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Fig. 1 | Molecular Cancer

Fig. 1

From: Extracellular vesicles in the tumor microenvironment: old stories, but new tales

Fig. 1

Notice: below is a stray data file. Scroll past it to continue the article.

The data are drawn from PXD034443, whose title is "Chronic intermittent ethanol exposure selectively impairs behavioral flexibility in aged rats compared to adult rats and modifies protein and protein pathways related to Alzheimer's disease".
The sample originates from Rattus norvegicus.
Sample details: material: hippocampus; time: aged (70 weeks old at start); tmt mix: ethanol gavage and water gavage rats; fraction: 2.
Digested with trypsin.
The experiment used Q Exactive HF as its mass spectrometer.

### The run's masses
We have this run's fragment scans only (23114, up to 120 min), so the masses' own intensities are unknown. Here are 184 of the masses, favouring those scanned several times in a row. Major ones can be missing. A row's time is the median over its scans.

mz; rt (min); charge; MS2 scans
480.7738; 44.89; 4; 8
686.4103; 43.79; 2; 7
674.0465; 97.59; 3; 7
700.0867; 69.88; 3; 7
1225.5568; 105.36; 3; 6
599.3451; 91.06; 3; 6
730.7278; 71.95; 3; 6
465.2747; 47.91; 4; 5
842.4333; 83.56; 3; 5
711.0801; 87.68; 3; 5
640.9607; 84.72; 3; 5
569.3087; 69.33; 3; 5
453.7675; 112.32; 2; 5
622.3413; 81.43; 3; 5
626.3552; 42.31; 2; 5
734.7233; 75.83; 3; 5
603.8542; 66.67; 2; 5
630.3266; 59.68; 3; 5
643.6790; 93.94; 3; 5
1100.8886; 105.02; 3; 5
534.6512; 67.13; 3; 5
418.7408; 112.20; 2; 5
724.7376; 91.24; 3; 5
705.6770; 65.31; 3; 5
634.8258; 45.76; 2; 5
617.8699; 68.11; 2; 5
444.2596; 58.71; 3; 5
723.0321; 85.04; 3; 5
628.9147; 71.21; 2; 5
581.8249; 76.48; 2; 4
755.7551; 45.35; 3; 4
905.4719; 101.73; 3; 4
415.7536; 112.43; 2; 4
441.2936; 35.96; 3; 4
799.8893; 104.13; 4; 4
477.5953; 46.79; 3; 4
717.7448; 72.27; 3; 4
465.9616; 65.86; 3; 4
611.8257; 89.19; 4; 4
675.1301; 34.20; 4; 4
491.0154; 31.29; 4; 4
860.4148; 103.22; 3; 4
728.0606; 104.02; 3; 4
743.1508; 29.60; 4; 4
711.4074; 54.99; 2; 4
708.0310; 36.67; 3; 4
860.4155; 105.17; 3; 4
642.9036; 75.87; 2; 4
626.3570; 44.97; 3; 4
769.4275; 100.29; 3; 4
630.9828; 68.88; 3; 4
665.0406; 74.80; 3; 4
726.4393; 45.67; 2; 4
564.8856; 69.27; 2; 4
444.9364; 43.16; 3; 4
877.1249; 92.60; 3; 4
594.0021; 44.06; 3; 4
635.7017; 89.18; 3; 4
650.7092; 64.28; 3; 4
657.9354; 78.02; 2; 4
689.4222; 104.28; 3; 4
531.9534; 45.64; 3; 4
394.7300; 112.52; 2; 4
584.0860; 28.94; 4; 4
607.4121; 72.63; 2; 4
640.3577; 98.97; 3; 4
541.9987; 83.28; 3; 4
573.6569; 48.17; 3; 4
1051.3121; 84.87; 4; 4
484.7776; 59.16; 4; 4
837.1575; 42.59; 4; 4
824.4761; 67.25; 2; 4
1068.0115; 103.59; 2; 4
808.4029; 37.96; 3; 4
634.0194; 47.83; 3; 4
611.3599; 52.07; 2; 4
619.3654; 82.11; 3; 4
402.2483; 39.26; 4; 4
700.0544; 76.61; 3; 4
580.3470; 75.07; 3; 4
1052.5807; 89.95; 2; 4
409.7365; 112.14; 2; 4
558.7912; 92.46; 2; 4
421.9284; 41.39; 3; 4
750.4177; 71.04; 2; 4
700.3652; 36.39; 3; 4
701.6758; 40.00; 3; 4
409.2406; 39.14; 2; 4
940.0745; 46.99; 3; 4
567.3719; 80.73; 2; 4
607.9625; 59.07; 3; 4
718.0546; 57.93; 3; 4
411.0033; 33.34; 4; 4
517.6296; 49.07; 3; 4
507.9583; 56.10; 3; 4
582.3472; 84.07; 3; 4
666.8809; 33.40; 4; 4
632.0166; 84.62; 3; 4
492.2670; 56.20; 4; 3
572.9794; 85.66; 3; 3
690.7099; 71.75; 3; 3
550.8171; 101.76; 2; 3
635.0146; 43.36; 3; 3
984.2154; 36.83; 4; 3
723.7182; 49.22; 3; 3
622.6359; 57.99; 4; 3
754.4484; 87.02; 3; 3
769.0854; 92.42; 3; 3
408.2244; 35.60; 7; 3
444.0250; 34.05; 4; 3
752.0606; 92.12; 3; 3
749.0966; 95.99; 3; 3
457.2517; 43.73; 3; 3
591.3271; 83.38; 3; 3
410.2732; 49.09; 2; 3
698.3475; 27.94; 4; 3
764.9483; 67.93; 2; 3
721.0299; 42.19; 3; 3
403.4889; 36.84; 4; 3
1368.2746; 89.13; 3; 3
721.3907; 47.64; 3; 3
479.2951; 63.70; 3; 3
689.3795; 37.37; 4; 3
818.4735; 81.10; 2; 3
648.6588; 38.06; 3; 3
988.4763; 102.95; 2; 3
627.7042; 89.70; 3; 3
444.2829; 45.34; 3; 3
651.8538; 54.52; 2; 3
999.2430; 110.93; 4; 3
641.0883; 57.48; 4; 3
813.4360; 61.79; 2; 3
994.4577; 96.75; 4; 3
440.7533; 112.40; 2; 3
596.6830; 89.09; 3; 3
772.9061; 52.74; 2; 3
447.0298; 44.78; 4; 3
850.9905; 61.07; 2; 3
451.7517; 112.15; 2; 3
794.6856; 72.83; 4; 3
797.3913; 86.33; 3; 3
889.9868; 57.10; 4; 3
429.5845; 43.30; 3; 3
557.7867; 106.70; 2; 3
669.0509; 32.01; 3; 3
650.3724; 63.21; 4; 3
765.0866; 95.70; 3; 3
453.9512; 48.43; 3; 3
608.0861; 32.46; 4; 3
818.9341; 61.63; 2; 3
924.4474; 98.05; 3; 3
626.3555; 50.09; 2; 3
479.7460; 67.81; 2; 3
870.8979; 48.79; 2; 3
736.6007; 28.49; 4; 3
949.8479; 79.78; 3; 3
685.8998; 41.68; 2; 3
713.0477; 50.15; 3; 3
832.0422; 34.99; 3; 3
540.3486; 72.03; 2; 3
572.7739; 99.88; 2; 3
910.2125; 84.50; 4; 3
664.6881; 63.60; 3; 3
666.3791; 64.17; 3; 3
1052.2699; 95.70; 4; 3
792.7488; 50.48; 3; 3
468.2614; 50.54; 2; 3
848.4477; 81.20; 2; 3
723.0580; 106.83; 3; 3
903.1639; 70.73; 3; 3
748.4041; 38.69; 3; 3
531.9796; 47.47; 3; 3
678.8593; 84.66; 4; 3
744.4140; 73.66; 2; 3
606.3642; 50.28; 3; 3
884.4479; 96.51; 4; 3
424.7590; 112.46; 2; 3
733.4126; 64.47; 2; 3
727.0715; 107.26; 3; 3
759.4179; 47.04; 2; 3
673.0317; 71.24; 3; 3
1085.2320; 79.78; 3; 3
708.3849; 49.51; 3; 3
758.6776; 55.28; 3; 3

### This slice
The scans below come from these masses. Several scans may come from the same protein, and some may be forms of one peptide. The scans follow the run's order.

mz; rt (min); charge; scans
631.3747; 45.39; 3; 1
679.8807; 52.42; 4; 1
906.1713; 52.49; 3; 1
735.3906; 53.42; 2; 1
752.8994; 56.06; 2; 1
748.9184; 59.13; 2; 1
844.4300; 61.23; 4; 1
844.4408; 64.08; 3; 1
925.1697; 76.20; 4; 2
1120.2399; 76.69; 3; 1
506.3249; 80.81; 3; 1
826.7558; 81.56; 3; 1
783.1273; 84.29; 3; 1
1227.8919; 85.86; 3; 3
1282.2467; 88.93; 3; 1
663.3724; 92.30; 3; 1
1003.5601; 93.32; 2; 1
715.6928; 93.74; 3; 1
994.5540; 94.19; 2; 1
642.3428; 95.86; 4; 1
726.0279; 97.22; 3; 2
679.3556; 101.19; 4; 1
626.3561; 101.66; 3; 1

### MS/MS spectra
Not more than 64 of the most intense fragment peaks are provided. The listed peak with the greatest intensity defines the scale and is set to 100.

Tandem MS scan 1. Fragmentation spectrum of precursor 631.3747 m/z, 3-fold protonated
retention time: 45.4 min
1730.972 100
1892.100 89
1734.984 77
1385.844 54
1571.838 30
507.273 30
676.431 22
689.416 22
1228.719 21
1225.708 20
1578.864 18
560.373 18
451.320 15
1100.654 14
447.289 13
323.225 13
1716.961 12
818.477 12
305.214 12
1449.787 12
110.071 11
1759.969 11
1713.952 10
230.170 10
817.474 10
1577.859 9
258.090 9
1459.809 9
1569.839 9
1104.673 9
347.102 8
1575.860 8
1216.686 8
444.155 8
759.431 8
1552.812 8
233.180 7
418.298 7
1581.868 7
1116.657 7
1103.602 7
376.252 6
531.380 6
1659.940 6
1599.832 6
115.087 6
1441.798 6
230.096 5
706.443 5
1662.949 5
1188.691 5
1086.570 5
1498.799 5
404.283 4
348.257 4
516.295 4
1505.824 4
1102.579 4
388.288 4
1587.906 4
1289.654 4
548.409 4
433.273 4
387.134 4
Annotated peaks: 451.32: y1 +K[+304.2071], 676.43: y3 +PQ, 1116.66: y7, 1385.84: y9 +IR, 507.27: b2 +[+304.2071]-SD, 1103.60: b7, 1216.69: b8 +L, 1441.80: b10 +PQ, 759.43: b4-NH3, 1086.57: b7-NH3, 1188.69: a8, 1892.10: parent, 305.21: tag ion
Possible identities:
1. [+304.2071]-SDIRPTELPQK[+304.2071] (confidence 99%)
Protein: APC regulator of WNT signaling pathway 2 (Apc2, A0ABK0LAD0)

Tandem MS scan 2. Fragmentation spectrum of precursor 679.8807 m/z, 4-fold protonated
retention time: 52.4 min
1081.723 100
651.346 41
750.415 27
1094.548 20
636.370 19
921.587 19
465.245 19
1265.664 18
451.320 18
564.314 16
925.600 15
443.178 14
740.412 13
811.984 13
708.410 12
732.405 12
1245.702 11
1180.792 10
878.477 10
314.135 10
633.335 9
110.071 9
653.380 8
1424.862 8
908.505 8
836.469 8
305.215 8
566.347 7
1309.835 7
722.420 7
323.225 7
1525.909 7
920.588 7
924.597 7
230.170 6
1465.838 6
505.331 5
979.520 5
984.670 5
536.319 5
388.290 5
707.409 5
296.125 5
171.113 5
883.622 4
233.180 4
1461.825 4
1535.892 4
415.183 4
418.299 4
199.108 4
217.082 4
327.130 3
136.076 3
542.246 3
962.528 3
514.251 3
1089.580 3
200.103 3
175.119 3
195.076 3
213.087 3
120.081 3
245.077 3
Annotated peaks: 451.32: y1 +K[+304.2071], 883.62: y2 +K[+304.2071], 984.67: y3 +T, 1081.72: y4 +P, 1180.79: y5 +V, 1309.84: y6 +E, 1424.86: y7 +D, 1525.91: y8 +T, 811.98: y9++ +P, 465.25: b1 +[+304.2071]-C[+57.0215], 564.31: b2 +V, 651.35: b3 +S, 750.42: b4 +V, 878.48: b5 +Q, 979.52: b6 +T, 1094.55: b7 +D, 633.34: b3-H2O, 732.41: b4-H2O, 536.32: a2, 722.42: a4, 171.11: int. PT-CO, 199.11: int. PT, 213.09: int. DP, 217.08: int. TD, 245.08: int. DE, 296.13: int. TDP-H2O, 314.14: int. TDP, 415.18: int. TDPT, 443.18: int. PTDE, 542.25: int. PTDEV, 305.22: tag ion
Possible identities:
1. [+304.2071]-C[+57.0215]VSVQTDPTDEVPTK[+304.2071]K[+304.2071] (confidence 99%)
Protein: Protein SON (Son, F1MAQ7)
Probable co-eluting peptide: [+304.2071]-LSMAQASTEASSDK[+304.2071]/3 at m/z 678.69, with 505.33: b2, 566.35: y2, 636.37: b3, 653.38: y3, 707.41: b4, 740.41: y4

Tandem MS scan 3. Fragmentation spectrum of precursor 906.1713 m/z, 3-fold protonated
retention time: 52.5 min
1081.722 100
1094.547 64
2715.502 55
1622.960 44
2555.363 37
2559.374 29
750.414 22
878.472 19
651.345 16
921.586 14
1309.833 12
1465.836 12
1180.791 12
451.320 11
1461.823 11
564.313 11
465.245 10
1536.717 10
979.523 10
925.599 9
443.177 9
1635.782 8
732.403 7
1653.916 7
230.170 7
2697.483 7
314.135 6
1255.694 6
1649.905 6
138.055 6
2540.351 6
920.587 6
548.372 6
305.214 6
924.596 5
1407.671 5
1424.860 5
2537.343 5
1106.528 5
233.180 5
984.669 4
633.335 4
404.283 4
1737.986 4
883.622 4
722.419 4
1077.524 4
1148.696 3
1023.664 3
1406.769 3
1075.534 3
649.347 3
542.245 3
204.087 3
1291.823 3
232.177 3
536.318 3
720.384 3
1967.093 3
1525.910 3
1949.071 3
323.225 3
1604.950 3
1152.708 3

Illustrative diagram for exosome-mediated transfer of therapeutic resistance in the tumor microenvironment (TME). Drug-resistant (donor) cells may communicate with drug-sensitive (recipient) cells by the intercellular transfer of various types of EVs, such as exosomes (usually expressing tetraspanins such as CD9/63/81, TSG101 and syntenin-1), which are of endocytic origin [124]. Upon fusion of secretory multivesicular bodies (MVBs) with the plasma membrane, exosomes are released into the extracellular space. The initial steps of this process are usually modulated by the endosomal sorting complex required for transport (ESCRT) [125]. The mechanisms involved in the release of exosomes are also regulated by other protein families, such as Rab GTPases and SNARES [125, 126]. Once EVs reach the recipient cells, they may fuse with their plasma membrane or be internalized by the endocytic pathway. Exosomes may transfer miRNAs, lncRNAs, proteins (such as drug-efflux pumps), and other key players responsible for drug resistance, which allows de novo development or horizontal dissemination of cancer resistance traits to the recipient cell populations. For example, mesenchymal stem cell (MSC)-derived exosomes trigger the activation of calcium-dependent protein kinases and EGFR/Ras/Raf/Mek/Erk kinase cascade in gastric cancer cells, while polarized macrophages promote cisplatin resistance of gastric cancer cells by exosomal transfer of miR-21 which functionally activates PI3K/AKT signaling via down-regulation of PTEN in recipient cells [127, 128]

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